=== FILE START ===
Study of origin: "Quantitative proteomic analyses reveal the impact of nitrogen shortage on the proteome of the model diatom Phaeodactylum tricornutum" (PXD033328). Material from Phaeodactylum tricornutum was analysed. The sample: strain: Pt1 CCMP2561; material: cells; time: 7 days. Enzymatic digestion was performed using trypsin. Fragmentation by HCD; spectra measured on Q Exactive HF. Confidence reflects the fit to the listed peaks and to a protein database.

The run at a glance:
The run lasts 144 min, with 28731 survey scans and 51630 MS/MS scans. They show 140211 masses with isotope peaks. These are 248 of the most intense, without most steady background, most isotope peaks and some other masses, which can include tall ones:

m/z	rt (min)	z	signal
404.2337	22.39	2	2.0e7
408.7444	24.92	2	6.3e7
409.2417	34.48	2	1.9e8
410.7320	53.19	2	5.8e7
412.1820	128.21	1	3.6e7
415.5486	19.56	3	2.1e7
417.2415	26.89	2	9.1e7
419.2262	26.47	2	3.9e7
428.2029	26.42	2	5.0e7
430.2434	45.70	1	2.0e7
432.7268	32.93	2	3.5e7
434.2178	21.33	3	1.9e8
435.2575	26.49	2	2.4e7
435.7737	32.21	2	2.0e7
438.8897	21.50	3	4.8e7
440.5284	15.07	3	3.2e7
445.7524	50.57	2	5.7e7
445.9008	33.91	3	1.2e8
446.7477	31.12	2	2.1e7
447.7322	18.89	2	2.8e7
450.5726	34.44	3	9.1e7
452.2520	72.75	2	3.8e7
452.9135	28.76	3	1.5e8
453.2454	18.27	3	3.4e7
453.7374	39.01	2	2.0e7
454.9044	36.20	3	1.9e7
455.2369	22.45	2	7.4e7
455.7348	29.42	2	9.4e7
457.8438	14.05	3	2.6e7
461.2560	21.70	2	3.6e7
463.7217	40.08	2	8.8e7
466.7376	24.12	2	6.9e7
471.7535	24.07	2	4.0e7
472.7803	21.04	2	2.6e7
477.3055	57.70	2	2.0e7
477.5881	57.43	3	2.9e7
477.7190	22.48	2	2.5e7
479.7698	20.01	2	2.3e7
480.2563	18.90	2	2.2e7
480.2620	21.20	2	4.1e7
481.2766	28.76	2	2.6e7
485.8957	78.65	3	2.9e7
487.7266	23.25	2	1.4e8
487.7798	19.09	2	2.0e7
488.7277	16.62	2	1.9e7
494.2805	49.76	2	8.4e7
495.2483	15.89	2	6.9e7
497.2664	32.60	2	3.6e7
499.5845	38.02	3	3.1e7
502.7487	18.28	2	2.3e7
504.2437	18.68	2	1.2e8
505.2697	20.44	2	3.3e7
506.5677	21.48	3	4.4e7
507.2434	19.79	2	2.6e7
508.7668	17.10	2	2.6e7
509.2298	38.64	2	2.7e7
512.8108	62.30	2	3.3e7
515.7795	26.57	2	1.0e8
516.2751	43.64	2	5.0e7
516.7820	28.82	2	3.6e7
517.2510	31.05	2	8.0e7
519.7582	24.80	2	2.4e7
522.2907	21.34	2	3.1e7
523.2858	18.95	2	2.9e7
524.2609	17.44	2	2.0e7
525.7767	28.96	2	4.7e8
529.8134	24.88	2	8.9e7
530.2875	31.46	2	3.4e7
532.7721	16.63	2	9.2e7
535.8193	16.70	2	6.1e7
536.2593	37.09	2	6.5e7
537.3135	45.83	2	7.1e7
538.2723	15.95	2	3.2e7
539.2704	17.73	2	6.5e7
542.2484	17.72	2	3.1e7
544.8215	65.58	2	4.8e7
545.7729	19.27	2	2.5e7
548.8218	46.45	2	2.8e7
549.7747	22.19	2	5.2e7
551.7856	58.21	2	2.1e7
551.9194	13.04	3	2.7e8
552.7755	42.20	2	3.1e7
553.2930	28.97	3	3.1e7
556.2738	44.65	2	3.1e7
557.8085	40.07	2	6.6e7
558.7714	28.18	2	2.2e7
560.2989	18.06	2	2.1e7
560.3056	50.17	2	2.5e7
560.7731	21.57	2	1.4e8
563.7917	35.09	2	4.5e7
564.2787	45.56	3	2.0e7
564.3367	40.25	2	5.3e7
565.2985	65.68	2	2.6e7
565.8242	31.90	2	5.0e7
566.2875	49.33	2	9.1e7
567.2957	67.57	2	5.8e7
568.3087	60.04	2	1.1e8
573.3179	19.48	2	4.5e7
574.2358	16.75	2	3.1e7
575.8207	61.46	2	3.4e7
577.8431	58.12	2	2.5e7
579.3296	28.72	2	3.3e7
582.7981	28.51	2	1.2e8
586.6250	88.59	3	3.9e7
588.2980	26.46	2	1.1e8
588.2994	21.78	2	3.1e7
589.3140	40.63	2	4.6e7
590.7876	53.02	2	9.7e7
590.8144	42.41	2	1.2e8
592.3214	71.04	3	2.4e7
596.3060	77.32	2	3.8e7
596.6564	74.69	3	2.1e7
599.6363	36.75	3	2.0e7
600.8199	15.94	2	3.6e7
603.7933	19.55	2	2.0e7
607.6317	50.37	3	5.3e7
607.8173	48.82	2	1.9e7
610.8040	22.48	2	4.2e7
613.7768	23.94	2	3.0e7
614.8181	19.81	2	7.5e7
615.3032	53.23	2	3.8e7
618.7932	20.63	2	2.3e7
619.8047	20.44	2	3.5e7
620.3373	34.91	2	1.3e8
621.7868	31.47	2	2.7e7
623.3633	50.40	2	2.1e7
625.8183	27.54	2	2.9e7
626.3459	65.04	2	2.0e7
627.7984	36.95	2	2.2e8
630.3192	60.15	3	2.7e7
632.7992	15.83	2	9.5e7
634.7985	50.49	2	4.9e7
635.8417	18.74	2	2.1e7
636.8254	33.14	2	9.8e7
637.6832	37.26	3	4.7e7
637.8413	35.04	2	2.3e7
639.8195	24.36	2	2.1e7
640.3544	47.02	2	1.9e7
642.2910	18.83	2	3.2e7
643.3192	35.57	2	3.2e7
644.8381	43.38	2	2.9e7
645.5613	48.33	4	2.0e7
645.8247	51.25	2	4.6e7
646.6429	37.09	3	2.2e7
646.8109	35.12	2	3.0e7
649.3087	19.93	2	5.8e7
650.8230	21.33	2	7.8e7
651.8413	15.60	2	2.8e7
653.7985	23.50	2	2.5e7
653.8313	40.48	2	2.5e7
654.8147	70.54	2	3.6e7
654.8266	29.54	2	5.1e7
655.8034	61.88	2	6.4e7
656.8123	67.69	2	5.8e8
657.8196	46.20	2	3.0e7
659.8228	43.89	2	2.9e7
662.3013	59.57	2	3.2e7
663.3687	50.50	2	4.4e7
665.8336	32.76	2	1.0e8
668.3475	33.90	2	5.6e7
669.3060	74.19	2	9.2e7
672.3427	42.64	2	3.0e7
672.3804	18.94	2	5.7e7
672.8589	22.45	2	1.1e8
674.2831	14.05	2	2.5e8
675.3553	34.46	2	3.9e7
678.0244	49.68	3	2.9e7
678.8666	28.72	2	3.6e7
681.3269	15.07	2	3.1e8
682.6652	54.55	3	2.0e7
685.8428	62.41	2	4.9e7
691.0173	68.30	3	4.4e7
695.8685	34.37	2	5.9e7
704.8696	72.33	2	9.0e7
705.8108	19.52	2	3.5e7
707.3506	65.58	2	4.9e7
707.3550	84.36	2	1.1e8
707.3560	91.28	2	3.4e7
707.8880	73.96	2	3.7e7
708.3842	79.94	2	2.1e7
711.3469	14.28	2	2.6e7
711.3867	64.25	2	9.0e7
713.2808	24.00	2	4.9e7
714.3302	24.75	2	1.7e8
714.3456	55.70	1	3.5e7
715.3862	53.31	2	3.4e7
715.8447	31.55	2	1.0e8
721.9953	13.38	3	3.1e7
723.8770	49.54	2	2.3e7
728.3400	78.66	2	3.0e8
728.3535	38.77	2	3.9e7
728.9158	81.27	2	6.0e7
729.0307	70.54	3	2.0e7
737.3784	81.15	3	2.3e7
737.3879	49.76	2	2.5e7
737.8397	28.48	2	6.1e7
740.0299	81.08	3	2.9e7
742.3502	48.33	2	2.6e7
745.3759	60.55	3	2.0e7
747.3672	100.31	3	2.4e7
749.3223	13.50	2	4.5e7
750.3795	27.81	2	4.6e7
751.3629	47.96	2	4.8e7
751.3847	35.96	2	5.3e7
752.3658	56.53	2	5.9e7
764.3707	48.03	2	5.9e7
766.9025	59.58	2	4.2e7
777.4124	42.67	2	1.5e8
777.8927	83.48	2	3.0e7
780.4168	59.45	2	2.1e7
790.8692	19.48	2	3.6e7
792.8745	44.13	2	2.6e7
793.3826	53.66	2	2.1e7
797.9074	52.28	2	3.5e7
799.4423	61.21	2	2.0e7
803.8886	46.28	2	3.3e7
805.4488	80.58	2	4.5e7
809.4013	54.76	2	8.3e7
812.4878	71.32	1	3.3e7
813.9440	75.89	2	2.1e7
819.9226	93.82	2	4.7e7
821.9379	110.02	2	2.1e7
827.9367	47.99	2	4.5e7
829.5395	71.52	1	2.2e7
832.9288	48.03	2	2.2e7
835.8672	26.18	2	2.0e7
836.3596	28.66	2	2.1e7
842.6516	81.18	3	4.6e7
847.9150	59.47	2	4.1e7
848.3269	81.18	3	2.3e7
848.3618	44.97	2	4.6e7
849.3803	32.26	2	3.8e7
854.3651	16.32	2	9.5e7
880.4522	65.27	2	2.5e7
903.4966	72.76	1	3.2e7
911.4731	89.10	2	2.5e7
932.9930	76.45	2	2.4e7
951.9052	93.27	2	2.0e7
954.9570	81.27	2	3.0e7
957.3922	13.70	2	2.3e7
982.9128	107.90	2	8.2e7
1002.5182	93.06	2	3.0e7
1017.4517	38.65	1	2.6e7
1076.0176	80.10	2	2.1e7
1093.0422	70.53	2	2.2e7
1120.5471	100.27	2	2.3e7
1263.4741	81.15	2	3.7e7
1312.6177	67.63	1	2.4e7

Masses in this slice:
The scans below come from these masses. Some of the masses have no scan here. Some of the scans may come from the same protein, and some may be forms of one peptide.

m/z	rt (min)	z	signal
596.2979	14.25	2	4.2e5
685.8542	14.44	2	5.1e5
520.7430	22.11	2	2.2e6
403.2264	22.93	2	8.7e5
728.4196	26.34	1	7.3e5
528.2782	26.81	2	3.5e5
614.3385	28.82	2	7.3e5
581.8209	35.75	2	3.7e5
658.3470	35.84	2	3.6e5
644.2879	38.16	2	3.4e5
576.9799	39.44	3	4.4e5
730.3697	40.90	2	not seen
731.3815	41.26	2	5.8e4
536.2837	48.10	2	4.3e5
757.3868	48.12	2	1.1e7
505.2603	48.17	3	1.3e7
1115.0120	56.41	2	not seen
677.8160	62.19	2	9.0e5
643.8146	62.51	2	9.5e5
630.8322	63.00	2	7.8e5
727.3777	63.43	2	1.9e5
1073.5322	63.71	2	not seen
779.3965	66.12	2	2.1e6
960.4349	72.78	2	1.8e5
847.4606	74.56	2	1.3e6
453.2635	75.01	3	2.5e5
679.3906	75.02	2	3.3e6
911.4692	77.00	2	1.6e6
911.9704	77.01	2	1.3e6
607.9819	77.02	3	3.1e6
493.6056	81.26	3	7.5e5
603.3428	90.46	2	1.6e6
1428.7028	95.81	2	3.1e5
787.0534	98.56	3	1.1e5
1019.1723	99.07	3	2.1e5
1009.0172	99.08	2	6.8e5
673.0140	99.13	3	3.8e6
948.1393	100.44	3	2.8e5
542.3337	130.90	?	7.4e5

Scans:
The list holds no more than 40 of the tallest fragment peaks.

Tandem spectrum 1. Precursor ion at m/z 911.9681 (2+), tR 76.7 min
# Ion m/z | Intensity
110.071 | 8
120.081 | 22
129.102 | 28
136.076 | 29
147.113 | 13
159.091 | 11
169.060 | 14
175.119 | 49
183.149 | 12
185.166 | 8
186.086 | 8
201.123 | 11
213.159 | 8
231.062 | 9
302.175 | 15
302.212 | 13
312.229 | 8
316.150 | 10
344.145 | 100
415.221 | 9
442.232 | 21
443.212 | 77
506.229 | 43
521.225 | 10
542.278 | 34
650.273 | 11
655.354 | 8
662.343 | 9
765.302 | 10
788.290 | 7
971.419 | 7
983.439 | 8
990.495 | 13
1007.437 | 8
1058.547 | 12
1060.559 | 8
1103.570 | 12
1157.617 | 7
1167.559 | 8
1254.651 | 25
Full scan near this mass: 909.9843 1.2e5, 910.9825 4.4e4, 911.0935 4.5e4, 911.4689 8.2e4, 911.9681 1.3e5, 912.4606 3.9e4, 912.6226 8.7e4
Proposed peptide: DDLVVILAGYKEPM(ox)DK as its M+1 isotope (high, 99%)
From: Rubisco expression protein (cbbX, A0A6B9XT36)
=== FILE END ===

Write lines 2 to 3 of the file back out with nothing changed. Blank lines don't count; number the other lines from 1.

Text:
The run at a glance:
The run lasts 144 min, with 28731 survey scans and 51630 MS/MS scans. They show 140211 masses with isotope peaks. These are 248 of the most intense, without most steady background, most isotope peaks and some other masses, which can include tall ones: